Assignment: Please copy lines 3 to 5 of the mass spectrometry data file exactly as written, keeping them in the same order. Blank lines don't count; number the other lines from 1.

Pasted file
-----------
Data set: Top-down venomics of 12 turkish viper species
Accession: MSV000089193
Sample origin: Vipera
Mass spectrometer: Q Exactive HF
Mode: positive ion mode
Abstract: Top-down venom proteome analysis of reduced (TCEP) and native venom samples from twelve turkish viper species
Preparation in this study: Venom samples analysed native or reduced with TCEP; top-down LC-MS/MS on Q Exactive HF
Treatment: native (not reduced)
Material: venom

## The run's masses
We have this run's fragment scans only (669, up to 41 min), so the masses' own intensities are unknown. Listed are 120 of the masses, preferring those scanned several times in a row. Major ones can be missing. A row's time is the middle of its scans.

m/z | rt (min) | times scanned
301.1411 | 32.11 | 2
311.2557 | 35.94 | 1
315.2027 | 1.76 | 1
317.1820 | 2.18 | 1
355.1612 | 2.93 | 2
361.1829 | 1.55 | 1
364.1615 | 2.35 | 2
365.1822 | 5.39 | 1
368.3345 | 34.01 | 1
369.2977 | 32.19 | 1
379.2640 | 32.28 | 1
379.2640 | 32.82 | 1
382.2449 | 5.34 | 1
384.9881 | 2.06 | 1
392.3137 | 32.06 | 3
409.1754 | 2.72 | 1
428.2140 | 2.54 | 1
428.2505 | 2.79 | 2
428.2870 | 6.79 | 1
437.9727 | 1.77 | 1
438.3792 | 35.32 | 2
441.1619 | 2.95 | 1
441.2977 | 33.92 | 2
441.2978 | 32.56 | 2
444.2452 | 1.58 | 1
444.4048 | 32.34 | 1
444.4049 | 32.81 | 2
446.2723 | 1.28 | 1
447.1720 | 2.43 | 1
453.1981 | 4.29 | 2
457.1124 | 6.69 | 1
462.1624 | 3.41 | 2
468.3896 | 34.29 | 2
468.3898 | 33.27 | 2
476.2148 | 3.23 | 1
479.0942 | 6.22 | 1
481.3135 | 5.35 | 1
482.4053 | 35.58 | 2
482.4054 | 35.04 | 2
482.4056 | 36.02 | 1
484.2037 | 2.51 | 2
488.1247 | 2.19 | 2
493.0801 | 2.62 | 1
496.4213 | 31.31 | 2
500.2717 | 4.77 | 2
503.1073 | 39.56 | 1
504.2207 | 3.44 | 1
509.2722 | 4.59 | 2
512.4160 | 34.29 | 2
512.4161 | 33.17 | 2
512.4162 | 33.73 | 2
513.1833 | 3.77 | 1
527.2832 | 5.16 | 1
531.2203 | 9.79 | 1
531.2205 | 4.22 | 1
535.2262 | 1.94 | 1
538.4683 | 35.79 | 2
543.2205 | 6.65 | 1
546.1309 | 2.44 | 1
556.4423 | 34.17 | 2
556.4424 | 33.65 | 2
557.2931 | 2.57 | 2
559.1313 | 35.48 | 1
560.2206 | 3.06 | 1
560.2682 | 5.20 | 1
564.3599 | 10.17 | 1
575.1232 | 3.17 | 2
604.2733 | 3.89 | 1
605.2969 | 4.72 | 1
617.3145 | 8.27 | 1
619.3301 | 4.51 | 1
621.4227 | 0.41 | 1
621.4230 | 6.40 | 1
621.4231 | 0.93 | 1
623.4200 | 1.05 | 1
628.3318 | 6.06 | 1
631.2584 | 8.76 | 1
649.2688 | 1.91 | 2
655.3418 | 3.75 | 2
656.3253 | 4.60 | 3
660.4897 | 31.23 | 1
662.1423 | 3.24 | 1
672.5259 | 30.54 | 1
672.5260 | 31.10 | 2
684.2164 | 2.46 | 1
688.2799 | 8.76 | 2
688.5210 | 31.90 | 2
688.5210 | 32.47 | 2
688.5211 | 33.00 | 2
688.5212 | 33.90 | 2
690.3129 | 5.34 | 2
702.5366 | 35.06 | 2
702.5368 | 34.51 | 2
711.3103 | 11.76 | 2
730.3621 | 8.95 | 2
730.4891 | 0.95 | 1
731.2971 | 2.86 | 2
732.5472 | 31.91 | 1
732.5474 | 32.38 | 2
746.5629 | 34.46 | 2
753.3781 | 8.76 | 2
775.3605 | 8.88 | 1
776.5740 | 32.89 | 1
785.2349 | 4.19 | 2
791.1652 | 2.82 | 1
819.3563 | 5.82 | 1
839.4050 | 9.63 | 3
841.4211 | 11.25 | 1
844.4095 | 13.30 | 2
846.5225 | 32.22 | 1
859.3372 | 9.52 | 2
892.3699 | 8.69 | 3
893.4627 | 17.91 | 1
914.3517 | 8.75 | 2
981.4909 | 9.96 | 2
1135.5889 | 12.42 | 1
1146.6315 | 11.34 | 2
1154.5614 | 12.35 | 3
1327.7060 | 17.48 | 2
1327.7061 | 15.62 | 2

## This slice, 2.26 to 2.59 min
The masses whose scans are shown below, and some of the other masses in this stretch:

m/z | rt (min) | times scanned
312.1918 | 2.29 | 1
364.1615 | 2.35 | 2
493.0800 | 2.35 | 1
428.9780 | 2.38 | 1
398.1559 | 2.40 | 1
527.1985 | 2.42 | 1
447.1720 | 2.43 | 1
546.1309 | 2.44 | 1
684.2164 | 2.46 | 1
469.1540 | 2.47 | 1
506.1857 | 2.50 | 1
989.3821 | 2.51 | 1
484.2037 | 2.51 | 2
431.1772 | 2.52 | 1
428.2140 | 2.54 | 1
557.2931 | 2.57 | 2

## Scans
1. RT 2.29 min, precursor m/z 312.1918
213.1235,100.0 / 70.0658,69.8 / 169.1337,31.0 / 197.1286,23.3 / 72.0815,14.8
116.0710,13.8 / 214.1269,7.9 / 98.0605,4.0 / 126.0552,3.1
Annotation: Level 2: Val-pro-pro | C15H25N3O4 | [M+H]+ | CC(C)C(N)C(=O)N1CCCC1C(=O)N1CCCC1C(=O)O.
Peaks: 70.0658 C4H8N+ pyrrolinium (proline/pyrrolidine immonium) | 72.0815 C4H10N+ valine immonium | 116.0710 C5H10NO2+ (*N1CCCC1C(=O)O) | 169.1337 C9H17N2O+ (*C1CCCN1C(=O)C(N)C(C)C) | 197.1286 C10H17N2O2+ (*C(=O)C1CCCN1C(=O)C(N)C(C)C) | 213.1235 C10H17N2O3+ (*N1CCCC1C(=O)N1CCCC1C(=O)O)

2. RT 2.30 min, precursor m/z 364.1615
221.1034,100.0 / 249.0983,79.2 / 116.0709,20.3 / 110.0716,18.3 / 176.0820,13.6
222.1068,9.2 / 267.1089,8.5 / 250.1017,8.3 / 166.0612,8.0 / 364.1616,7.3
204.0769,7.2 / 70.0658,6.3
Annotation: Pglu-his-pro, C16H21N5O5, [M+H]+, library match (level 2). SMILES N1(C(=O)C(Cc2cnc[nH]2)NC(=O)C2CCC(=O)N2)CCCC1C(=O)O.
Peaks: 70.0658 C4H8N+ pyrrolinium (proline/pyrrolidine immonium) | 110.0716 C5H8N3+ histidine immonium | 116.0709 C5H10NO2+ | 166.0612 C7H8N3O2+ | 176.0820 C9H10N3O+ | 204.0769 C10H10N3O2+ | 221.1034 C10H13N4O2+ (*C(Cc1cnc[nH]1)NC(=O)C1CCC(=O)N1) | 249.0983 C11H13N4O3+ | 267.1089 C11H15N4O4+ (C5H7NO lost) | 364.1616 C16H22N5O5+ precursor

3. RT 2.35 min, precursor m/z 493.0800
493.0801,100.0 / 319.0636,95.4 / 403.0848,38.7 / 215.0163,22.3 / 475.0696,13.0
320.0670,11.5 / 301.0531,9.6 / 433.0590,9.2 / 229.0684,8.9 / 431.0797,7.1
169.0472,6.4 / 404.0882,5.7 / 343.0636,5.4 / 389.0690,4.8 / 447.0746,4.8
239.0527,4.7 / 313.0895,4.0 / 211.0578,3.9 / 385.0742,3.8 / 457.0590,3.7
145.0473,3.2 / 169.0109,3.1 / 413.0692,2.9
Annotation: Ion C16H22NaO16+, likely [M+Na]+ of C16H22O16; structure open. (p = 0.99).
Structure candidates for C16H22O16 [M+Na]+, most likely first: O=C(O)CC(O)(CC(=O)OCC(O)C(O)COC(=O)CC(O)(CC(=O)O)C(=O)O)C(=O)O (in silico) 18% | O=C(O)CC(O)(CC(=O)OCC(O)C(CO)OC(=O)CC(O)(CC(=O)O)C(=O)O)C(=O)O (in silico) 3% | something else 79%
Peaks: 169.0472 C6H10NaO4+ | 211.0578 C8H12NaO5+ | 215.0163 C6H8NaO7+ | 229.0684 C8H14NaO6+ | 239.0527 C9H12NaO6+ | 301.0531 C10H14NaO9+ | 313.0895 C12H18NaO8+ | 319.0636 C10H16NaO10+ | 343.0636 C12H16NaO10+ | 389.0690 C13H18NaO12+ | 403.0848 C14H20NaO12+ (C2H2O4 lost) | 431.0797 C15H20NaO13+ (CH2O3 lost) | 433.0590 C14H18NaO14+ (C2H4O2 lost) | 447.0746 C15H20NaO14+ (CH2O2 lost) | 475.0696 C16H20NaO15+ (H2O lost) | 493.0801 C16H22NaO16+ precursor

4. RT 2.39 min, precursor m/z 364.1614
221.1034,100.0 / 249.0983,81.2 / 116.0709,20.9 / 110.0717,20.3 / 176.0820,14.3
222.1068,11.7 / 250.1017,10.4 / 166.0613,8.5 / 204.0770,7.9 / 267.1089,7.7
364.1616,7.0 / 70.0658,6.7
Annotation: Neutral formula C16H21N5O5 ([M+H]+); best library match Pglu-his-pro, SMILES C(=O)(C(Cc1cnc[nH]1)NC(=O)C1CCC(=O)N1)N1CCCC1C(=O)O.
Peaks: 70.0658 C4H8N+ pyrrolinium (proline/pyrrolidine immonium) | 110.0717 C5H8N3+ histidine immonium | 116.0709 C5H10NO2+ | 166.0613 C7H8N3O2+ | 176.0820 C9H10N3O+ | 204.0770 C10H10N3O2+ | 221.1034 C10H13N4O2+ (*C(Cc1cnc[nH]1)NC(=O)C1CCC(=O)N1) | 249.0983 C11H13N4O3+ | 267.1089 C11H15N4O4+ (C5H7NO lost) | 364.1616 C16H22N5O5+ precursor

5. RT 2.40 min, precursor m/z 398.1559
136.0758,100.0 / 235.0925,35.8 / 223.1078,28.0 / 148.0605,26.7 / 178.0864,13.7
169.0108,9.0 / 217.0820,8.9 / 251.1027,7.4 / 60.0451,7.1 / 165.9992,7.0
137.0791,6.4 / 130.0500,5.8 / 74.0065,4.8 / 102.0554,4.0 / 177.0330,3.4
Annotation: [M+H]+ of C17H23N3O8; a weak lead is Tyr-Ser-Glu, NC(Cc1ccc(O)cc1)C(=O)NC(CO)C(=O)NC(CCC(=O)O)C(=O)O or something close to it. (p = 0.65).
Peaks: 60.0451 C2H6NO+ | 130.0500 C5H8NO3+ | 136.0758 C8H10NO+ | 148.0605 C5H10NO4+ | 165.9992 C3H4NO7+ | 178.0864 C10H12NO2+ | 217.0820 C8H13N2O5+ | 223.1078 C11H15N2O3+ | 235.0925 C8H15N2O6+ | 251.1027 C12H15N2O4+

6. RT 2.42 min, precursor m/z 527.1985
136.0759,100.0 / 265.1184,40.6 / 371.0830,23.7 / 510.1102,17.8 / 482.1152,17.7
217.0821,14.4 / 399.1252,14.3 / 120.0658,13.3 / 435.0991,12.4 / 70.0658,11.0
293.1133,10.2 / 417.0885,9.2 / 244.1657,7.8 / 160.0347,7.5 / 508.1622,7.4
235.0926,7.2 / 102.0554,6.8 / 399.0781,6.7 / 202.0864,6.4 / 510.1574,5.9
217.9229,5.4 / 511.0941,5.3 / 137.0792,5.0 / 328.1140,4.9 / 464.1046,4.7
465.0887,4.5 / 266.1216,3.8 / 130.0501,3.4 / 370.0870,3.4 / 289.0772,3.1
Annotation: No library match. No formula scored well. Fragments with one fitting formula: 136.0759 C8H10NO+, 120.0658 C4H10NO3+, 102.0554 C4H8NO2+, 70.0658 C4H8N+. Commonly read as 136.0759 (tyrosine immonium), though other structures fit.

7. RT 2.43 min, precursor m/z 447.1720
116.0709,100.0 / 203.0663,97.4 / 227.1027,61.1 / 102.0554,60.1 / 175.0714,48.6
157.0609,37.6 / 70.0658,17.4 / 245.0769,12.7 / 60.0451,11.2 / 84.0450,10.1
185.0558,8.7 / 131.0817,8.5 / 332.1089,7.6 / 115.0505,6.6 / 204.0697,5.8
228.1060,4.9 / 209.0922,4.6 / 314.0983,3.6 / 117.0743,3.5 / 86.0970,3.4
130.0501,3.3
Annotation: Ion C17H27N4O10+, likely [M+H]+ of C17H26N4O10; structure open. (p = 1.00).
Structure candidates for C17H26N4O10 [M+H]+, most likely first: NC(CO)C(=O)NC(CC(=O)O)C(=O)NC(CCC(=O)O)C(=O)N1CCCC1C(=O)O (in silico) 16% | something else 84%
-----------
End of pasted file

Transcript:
Sample origin: Vipera
Mass spectrometer: Q Exactive HF
Mode: positive ion mode